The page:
Response: Usually with any group event, in person or electronically, the meeting cannot be IL Skills or even peer support because that individual participating isn’t required to have a goal and a CSR. Sometimes the group is made up on current consumers, in which case they might agree on a common goal for the course and could add it to a CSR, and then assess if that goal is met. Sometimes the members of a group have individual goals achieved by their participation. Otherwise that leaves us with only two choices — Information and Referral (I&R) or outreach.

Hits on a website or likes on a Facebook page cannot be I and R because you don’t really know if any specific information was viewed by the individual. Any numbers of people you have reached, therefore, would be outreach, not I & R.

Webinars or other group events that do not require that attenders have a CSR or goal could be considered I and R.

One final note. The area of electronic services is emerging, and the recent COVID19 is causing CILs to consider if use of webinar video and other such options are workable during the crisis — and will be viable options for services in the future. Stay tuned.

How is your planning?

A dial with "See problem" at 9:00, then Make a plan, take action and get results. The needle rests on get results.

Remember the Program Performance Report (PPR) that you submitted the end of December? In one of those sections — Section 6.2.1 — you were required to “establish clear priorities through annual and 3-year program and financial planning objectives for the center, including overall goals or a mission for the center, a work plan for achiving the goals or mission, specific objectives, service priorities, and types of services to be provided, and a description that shall demonstrate how the proposed activities of the applicant are consistent with the most recent 3-year State plan”. Let’s break this down a little.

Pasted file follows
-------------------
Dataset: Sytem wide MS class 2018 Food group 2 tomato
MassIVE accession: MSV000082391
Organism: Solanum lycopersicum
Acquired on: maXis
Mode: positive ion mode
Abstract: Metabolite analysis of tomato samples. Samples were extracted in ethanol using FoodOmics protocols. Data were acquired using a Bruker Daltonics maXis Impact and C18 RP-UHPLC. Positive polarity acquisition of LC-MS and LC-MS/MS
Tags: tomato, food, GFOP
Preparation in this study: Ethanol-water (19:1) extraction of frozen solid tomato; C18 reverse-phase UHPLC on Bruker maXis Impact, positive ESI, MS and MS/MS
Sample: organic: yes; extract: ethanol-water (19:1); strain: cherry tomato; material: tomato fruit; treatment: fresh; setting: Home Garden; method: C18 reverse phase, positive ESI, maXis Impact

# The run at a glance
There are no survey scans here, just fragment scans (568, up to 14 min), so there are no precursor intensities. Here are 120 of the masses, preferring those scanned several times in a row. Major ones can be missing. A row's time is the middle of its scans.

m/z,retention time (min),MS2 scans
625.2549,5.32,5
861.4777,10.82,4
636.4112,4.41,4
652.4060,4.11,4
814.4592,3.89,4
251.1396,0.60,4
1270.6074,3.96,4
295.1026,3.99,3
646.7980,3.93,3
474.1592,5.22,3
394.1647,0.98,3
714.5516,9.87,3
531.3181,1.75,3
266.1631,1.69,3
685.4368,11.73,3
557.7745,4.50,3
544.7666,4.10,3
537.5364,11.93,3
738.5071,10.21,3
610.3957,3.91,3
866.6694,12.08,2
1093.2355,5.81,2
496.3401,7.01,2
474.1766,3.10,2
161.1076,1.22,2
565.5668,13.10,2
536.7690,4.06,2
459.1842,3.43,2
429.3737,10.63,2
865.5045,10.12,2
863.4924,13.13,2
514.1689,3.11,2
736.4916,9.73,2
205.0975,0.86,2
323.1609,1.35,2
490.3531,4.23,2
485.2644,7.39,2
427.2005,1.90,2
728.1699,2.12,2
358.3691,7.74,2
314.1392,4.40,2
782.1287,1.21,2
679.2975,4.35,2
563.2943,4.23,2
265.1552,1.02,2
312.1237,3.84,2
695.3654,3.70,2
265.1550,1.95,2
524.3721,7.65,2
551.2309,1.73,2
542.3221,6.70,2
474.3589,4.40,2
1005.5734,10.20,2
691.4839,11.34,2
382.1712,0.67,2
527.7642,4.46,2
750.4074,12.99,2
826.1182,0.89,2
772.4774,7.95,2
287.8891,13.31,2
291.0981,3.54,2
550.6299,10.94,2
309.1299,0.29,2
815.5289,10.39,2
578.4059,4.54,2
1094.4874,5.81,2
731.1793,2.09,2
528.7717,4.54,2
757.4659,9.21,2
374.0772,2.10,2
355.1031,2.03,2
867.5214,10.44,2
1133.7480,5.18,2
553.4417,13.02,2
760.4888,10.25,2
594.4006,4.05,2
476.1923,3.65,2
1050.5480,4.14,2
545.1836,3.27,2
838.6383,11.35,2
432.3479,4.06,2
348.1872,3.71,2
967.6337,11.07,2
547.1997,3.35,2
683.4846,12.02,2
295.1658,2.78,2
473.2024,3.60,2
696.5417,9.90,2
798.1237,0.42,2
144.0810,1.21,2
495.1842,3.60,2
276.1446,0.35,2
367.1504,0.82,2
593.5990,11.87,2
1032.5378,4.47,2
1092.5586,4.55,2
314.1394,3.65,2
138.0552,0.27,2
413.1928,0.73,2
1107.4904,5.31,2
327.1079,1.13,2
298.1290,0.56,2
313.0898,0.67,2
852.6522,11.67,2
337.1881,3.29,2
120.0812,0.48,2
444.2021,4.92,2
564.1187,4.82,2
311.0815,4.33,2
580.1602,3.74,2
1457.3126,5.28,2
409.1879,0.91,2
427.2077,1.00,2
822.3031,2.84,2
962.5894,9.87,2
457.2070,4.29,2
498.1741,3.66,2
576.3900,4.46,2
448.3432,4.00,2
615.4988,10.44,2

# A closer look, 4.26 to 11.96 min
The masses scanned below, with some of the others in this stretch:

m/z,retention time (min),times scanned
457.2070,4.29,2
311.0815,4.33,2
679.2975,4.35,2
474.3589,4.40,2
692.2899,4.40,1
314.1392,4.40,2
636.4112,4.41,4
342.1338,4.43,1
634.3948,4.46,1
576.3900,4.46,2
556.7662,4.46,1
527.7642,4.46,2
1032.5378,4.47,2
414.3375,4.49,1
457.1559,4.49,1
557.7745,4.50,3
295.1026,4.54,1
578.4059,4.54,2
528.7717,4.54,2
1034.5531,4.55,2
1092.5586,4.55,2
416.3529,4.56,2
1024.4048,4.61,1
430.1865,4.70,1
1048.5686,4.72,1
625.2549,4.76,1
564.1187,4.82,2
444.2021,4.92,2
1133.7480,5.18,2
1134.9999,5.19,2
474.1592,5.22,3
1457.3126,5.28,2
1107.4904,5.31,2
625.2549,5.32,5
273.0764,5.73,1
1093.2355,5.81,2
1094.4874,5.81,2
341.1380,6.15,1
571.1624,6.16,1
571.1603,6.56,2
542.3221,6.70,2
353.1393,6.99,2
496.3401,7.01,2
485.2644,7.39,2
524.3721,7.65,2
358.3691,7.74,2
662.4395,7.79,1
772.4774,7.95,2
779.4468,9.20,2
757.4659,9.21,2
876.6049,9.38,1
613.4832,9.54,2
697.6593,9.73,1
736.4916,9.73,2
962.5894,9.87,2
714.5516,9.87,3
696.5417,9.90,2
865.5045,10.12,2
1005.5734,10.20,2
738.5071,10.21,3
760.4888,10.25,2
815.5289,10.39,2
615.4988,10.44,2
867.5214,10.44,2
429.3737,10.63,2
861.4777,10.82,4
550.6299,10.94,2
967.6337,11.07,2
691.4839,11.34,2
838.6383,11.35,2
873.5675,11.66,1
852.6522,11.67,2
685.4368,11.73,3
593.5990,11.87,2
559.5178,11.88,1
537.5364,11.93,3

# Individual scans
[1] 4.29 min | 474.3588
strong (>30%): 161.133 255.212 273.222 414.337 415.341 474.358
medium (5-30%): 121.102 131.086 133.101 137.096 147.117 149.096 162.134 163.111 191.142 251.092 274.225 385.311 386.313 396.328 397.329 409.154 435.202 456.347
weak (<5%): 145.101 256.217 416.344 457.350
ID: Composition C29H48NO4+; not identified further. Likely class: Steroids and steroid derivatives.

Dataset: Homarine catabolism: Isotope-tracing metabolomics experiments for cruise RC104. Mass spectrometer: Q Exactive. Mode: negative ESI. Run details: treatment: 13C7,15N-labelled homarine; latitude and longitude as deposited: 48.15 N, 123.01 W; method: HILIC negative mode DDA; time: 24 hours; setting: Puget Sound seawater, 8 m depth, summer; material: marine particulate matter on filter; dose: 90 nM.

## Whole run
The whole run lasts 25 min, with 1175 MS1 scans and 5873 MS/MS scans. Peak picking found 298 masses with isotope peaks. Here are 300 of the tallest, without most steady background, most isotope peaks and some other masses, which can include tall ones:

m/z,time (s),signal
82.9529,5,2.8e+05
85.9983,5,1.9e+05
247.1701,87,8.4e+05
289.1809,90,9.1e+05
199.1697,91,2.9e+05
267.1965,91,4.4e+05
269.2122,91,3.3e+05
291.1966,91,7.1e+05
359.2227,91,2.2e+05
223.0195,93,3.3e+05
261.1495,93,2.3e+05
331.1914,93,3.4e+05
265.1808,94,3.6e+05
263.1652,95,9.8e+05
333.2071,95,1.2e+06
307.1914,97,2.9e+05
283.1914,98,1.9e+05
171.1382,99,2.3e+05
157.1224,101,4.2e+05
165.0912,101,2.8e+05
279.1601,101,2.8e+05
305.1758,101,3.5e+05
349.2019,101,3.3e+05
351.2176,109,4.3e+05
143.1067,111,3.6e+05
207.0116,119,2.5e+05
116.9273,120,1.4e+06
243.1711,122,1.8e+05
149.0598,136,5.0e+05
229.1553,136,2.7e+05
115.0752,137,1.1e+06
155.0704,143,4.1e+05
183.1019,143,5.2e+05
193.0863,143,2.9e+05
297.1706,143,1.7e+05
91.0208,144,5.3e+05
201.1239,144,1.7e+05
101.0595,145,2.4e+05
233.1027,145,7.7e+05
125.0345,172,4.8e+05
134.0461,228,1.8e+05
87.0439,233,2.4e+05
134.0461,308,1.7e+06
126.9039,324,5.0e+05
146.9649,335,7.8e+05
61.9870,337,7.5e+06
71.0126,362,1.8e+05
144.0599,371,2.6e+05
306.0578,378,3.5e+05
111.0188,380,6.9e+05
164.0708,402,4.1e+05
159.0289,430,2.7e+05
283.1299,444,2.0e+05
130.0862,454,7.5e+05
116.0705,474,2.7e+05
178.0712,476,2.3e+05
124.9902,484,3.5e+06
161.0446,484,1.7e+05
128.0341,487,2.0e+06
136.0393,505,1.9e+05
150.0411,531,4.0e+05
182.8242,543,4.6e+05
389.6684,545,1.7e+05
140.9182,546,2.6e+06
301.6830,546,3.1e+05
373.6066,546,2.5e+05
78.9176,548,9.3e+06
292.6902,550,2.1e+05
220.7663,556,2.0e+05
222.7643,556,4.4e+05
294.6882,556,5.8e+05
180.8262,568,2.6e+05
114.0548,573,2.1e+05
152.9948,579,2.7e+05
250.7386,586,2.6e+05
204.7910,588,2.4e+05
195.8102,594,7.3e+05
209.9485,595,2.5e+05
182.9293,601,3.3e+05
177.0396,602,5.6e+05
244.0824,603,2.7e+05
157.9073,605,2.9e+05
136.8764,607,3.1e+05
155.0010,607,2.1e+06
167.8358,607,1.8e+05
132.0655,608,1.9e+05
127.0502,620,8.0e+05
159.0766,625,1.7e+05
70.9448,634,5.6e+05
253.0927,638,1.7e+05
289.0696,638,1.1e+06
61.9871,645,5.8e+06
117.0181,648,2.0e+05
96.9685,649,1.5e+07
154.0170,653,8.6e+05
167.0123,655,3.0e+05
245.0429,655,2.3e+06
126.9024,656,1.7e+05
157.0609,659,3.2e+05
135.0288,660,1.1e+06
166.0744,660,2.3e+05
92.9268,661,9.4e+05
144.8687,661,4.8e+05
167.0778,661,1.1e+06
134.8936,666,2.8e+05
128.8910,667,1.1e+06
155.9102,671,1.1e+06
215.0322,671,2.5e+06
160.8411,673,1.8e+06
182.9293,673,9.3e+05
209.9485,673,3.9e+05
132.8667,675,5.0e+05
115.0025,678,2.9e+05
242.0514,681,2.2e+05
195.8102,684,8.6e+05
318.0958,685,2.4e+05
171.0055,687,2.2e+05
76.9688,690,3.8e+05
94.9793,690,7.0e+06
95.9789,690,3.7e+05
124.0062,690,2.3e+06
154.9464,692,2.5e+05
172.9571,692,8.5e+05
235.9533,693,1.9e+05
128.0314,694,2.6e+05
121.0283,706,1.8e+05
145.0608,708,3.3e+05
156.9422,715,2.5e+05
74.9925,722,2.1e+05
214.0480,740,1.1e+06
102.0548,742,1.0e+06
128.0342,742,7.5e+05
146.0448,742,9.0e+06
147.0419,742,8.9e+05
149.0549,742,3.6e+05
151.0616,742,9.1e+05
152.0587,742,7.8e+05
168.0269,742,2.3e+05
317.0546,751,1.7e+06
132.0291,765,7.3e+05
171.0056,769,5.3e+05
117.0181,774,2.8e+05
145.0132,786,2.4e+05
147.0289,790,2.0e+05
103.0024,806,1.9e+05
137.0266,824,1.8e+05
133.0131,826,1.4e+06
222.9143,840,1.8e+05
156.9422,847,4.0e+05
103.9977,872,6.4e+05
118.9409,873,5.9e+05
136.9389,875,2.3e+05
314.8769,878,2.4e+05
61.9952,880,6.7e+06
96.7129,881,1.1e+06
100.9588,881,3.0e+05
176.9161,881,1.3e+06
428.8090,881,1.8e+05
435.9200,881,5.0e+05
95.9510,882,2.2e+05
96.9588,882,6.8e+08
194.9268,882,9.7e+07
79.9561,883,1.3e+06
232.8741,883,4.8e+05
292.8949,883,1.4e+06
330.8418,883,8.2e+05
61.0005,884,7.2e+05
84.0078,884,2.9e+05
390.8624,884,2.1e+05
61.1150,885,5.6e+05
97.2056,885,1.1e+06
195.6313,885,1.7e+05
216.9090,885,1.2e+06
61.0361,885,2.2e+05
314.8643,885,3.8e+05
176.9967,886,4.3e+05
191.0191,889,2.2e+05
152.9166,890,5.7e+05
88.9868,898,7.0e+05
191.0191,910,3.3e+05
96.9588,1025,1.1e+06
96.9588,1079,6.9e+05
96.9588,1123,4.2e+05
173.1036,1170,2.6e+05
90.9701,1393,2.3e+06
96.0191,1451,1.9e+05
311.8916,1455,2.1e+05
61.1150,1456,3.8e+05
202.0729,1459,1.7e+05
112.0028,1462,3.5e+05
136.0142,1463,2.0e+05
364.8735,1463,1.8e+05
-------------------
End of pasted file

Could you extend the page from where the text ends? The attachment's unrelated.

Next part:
First, the funder wants to know what you plan to do with the funds you receive. How will they be used? What are your program priorities? Usually this is determined by your board, with input from others. You may or may not publish a three year plan, but you need to have one. The priorities and goals flow from the mission the board establishes. That isn’t enough, though. You need to have specific objectives you plan to achieve (and that you will report on in next year’s report).

Second, you need to address financial goals. One way to do this is to examine what resource development activities you want to conduct. You are required to do resource development, so those are good financial goals. Others might include ways you plan to implement better internal controls, or adding a fee for service option that you expect will increase your funds.

Finally, your goals need to be compatible with your State Plan for Independent Living. How does what your center plans to achieve dovetail with what the network in your state wants to achieve?